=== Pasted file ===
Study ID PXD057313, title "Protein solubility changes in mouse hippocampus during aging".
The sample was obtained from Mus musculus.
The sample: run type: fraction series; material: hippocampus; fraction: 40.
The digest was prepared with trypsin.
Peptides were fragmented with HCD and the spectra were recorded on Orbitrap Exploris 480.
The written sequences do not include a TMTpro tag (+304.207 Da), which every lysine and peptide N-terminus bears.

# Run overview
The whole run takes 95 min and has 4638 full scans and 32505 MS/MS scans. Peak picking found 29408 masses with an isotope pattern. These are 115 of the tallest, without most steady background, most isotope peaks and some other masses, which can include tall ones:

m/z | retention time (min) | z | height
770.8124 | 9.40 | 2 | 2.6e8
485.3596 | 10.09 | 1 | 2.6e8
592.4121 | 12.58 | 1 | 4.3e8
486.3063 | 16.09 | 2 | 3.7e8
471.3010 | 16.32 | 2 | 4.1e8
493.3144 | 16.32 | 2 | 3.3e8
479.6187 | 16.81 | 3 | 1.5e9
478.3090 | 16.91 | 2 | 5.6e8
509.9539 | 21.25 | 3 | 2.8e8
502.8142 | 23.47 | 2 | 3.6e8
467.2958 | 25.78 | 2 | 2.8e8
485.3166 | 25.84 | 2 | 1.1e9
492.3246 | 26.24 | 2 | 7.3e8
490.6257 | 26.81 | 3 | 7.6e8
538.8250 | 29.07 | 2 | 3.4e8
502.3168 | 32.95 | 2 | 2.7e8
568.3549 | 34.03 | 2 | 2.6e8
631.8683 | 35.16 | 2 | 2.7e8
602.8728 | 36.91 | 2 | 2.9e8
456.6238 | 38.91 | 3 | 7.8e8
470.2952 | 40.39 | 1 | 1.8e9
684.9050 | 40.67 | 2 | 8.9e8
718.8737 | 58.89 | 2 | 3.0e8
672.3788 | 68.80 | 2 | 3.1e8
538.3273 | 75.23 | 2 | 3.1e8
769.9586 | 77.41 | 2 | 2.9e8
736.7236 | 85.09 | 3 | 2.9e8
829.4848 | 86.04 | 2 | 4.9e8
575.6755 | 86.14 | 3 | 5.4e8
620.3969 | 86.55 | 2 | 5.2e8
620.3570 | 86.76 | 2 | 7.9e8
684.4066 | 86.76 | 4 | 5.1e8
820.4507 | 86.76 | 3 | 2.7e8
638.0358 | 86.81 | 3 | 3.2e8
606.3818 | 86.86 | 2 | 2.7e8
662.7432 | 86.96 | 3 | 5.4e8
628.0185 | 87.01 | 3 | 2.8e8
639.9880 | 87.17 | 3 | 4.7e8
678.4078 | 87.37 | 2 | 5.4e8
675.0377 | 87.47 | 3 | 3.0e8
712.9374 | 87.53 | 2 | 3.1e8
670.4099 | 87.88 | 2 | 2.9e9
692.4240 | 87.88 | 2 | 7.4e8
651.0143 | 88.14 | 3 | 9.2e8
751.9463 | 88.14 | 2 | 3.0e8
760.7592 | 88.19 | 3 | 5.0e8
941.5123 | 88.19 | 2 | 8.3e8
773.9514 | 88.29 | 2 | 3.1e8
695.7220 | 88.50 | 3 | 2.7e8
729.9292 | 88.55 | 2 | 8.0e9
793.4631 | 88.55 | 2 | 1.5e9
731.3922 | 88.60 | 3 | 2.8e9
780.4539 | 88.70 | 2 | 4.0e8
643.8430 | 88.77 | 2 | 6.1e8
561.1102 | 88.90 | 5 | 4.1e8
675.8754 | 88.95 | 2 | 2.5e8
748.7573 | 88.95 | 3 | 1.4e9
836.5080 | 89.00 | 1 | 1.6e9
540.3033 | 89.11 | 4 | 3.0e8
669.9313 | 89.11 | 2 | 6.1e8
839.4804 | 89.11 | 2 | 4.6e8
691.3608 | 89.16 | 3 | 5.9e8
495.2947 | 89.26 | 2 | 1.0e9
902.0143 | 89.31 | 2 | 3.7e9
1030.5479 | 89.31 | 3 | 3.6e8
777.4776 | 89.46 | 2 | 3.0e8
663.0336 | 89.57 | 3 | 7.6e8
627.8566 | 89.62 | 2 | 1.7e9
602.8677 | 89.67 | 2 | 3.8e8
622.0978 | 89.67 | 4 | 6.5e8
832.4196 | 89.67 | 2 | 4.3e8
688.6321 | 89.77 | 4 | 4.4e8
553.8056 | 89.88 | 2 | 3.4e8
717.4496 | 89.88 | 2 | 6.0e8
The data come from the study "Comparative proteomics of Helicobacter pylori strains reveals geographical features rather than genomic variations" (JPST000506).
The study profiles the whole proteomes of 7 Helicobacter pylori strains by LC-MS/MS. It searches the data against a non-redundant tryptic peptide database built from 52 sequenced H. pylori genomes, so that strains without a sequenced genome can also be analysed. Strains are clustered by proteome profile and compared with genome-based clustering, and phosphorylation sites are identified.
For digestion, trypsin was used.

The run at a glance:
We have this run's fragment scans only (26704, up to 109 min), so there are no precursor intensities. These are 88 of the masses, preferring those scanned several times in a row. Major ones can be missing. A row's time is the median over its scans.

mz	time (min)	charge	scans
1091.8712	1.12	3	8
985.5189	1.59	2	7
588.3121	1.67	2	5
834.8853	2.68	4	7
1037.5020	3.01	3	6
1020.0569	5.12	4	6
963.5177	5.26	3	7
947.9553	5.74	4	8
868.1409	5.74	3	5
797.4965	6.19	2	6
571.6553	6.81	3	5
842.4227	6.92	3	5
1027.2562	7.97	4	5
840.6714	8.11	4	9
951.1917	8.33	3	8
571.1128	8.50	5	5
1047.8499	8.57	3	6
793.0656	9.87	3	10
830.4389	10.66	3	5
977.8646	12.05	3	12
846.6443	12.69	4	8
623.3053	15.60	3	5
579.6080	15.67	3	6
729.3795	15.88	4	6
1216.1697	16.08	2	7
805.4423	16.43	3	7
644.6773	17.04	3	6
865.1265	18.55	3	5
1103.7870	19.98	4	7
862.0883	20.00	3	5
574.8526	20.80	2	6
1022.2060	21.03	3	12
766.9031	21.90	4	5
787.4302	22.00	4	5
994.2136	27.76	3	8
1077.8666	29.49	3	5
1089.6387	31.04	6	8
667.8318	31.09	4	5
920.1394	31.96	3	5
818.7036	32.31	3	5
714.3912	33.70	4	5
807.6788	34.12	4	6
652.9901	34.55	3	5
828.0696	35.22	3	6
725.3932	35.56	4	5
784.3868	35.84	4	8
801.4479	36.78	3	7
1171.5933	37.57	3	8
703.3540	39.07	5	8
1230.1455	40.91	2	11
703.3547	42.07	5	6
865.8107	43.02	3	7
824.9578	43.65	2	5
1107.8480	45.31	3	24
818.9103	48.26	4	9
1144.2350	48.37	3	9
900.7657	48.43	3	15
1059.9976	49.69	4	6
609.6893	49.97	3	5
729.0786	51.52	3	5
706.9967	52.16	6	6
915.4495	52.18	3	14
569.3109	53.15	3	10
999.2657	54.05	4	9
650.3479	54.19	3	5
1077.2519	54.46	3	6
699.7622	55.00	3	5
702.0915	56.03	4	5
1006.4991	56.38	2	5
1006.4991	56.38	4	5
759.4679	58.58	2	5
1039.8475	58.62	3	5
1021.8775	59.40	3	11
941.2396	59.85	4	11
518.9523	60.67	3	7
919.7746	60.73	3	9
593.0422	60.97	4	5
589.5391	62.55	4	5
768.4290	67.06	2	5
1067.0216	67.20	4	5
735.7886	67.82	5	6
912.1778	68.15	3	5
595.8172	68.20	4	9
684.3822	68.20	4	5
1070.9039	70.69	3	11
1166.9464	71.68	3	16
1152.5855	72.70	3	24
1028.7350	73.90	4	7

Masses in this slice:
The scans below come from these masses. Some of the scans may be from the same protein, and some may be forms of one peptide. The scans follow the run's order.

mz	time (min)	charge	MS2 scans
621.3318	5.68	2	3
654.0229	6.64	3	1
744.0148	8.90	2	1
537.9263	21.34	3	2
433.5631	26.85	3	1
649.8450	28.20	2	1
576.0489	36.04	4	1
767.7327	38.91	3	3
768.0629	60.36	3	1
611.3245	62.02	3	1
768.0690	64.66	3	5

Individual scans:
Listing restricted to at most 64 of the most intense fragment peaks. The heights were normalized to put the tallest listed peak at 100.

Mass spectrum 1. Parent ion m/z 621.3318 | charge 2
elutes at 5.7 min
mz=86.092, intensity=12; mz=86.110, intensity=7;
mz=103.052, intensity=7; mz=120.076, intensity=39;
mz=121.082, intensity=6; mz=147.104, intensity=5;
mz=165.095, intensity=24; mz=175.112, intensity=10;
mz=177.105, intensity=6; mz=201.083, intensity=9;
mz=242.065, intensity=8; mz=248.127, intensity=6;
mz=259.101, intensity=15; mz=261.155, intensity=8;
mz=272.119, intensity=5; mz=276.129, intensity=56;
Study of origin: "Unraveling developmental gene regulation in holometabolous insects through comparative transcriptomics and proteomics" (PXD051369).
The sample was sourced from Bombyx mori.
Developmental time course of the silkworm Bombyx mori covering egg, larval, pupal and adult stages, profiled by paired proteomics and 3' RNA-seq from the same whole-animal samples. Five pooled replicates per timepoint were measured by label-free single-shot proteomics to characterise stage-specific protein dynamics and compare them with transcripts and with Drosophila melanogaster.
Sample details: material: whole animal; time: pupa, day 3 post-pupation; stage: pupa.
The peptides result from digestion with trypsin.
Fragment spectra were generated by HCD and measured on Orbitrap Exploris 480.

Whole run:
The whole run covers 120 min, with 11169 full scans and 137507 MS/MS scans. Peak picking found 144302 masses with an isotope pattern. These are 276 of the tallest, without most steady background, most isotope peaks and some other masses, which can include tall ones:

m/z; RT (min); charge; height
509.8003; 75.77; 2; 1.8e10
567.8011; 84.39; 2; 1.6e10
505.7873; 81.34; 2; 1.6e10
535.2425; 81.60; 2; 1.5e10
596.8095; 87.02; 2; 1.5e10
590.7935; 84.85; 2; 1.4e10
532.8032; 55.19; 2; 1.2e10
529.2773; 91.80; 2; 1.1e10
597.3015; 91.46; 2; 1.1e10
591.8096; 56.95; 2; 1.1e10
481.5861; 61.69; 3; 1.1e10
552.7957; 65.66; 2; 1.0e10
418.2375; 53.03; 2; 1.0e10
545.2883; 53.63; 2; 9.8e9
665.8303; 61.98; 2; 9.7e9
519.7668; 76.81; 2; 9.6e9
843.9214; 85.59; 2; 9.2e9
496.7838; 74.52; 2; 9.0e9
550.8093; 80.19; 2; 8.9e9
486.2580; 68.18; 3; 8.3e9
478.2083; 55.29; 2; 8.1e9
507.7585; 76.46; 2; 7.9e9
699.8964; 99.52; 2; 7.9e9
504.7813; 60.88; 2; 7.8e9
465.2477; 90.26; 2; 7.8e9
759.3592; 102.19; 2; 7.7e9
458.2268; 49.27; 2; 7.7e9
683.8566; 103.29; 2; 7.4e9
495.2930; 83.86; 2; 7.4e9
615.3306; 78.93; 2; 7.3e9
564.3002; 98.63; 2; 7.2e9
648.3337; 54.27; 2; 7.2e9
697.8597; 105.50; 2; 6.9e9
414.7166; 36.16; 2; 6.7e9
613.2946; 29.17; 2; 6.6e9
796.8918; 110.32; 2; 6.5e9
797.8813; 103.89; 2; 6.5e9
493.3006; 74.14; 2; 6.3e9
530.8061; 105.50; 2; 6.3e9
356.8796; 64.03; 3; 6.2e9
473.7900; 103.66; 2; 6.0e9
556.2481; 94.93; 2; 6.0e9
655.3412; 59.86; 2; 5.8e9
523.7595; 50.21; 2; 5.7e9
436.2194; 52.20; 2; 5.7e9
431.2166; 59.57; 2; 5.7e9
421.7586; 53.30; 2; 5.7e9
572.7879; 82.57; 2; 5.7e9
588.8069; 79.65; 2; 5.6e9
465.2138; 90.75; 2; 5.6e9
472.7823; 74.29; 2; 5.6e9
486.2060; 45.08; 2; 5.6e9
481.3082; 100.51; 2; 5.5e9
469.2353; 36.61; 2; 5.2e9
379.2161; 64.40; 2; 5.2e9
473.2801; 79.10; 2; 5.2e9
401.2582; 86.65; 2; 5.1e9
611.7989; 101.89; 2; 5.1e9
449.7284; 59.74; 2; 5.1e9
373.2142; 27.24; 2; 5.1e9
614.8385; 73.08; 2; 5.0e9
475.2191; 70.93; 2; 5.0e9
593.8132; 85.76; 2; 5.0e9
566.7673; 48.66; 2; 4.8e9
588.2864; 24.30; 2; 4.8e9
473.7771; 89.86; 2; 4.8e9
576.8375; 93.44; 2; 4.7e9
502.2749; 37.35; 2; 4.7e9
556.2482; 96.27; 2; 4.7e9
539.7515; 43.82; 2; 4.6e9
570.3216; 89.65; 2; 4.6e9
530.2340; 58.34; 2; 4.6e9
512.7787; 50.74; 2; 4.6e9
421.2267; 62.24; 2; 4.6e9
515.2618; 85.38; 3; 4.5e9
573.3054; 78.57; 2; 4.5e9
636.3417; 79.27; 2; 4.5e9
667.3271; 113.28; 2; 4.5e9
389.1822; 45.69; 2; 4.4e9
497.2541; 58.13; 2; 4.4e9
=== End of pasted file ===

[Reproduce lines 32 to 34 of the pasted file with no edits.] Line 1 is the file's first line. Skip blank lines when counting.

718.8737 | 58.89 | 2 | 3.0e8
672.3788 | 68.80 | 2 | 3.1e8
538.3273 | 75.23 | 2 | 3.1e8